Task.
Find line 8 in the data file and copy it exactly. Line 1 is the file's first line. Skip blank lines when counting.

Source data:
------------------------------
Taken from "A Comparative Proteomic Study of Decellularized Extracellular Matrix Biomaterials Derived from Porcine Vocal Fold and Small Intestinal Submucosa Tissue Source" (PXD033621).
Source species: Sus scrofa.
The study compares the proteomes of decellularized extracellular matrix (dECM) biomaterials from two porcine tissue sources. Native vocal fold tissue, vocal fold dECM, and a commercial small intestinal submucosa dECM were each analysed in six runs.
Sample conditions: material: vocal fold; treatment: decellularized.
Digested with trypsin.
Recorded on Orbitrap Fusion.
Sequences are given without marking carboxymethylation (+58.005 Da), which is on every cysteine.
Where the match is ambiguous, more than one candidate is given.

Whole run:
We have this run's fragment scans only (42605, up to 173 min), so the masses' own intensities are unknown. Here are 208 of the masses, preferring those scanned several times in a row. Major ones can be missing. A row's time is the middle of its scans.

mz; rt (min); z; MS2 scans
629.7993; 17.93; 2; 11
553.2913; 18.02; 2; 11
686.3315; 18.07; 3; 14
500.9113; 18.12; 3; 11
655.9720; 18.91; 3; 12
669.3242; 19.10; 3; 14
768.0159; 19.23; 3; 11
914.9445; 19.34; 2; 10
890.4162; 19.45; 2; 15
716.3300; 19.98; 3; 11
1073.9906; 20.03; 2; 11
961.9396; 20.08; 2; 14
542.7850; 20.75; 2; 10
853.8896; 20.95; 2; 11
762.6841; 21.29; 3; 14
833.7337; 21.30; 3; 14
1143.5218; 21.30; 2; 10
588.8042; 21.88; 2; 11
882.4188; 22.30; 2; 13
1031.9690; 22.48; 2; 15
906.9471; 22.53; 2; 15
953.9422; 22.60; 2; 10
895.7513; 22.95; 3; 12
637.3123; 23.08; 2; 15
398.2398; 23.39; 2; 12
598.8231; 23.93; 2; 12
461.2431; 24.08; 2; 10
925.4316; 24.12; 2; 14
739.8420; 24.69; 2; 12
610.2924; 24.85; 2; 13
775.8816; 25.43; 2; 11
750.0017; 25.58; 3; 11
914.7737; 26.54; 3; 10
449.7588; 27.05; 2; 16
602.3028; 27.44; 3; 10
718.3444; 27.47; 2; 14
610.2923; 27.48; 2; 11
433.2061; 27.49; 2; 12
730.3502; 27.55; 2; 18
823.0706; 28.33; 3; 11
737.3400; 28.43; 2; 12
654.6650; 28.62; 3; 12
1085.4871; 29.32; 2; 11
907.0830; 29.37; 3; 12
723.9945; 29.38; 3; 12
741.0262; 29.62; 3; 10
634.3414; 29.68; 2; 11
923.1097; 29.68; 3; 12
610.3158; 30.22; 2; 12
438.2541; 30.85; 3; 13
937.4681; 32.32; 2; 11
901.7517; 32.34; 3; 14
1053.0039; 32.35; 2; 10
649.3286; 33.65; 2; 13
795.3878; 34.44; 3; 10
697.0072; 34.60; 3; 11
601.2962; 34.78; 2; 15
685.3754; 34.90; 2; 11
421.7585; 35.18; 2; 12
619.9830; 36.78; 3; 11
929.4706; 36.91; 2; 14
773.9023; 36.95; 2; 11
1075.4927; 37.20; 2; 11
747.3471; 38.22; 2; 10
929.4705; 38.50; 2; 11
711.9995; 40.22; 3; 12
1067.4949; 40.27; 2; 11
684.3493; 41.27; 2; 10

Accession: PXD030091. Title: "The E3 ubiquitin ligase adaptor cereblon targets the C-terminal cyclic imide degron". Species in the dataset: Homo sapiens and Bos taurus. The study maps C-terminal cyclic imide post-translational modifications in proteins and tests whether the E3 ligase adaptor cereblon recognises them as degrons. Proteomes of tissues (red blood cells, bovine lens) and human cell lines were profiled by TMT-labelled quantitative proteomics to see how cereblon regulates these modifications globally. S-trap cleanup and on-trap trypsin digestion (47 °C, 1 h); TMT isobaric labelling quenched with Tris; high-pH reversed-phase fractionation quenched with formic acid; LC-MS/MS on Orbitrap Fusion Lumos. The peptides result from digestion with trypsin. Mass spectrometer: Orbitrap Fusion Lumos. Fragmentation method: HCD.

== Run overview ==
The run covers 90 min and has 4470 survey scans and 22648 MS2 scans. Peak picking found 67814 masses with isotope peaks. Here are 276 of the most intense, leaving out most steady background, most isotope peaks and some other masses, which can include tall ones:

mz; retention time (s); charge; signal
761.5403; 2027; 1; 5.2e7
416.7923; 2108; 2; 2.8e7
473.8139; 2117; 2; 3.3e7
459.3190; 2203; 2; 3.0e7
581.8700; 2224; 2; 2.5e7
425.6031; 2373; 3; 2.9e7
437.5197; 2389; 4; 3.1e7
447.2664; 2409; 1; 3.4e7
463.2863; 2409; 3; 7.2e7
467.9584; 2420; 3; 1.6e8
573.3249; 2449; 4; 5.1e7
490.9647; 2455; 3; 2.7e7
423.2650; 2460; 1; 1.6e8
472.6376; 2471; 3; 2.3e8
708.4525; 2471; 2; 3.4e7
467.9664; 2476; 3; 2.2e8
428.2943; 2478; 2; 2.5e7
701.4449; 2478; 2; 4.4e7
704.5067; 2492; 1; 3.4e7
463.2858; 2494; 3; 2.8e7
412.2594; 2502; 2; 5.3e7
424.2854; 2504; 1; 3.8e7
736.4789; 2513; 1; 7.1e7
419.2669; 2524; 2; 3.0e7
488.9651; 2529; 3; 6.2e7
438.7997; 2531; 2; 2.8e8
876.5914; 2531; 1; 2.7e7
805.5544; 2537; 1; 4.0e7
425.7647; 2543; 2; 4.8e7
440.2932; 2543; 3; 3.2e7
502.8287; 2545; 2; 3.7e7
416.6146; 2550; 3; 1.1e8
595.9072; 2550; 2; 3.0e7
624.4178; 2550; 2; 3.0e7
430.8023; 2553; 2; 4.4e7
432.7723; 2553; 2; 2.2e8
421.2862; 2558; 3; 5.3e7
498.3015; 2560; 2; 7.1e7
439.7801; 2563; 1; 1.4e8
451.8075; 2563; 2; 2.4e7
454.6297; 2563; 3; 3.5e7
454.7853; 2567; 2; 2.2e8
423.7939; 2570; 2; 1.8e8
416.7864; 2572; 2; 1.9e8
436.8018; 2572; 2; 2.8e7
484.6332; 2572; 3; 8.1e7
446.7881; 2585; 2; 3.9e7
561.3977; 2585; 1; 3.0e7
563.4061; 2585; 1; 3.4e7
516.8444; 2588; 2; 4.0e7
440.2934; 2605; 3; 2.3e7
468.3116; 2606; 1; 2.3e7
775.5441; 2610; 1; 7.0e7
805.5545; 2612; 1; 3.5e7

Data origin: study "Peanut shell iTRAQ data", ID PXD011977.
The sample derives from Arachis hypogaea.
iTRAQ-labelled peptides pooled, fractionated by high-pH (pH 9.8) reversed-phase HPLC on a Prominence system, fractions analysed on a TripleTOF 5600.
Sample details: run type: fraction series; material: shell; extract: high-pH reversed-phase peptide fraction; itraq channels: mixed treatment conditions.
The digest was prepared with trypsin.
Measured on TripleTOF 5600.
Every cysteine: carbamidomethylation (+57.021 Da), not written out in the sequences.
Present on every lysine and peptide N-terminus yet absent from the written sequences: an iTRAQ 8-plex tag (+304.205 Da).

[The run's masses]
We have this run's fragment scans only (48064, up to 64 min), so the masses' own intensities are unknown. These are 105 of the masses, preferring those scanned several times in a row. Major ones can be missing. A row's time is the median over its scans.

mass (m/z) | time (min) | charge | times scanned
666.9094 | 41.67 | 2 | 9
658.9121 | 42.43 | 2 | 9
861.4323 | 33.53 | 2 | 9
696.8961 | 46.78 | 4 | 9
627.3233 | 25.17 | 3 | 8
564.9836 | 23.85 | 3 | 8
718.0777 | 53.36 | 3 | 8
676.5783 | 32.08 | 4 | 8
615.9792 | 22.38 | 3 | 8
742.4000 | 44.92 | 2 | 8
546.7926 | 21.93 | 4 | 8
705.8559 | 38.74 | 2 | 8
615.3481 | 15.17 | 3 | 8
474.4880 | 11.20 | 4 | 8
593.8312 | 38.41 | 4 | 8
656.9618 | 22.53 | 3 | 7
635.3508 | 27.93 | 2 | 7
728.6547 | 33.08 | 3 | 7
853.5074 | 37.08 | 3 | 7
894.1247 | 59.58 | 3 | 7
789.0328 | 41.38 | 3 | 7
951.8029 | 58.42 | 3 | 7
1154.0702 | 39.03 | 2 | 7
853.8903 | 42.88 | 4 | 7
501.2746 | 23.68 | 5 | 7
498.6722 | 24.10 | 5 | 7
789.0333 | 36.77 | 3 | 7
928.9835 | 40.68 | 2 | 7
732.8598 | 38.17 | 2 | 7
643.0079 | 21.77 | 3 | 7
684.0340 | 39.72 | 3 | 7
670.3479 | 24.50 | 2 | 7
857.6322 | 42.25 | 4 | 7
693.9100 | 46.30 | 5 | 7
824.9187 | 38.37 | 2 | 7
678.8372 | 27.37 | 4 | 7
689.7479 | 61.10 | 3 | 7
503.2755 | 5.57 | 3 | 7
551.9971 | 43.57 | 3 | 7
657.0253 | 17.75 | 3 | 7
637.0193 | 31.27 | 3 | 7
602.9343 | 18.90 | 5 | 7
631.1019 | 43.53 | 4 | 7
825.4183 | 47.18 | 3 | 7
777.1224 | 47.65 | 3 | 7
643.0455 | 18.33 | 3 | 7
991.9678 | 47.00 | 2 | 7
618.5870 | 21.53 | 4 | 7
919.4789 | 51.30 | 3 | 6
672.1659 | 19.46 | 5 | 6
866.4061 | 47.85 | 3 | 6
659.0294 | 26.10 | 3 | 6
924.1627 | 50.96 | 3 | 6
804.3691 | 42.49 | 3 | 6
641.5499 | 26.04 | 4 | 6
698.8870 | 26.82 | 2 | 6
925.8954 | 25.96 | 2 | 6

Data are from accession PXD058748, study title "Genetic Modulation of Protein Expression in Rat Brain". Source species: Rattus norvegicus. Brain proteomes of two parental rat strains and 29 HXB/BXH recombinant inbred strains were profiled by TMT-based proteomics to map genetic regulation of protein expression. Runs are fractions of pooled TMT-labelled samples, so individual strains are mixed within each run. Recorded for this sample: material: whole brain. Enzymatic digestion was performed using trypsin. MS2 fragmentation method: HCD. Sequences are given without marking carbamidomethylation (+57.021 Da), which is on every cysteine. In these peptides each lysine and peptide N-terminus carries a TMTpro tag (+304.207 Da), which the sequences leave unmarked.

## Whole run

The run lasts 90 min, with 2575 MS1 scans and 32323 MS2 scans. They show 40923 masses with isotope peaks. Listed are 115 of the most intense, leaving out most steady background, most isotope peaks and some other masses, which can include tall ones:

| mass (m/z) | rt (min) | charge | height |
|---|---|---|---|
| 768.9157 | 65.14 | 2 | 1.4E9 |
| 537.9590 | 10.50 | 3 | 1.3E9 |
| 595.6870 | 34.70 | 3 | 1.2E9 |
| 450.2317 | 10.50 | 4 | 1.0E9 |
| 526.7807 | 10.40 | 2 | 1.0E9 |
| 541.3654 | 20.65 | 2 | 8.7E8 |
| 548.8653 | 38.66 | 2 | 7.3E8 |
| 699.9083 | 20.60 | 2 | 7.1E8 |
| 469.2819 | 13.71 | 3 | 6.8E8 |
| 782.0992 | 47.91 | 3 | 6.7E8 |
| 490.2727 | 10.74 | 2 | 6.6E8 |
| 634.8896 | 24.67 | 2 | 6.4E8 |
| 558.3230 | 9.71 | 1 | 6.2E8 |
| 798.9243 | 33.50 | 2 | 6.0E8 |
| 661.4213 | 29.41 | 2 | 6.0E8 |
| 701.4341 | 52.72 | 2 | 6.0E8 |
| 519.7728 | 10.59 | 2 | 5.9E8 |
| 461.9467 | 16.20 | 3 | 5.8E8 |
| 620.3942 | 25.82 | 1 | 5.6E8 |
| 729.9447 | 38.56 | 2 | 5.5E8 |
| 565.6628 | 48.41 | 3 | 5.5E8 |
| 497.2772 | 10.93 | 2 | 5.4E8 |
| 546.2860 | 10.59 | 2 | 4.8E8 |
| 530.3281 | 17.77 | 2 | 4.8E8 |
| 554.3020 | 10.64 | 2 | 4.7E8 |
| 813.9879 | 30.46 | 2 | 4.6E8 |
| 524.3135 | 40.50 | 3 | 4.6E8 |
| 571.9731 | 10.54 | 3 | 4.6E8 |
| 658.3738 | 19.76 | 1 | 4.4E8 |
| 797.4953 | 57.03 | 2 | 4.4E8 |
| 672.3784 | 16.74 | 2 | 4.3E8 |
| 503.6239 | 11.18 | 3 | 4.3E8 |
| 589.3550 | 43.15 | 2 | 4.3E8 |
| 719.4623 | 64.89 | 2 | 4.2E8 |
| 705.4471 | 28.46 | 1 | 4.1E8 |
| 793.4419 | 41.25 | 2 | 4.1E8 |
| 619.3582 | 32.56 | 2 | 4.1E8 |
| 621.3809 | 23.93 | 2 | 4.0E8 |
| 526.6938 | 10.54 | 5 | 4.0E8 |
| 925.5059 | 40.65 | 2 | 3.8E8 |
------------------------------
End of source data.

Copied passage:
Where the match is ambiguous, more than one candidate is given.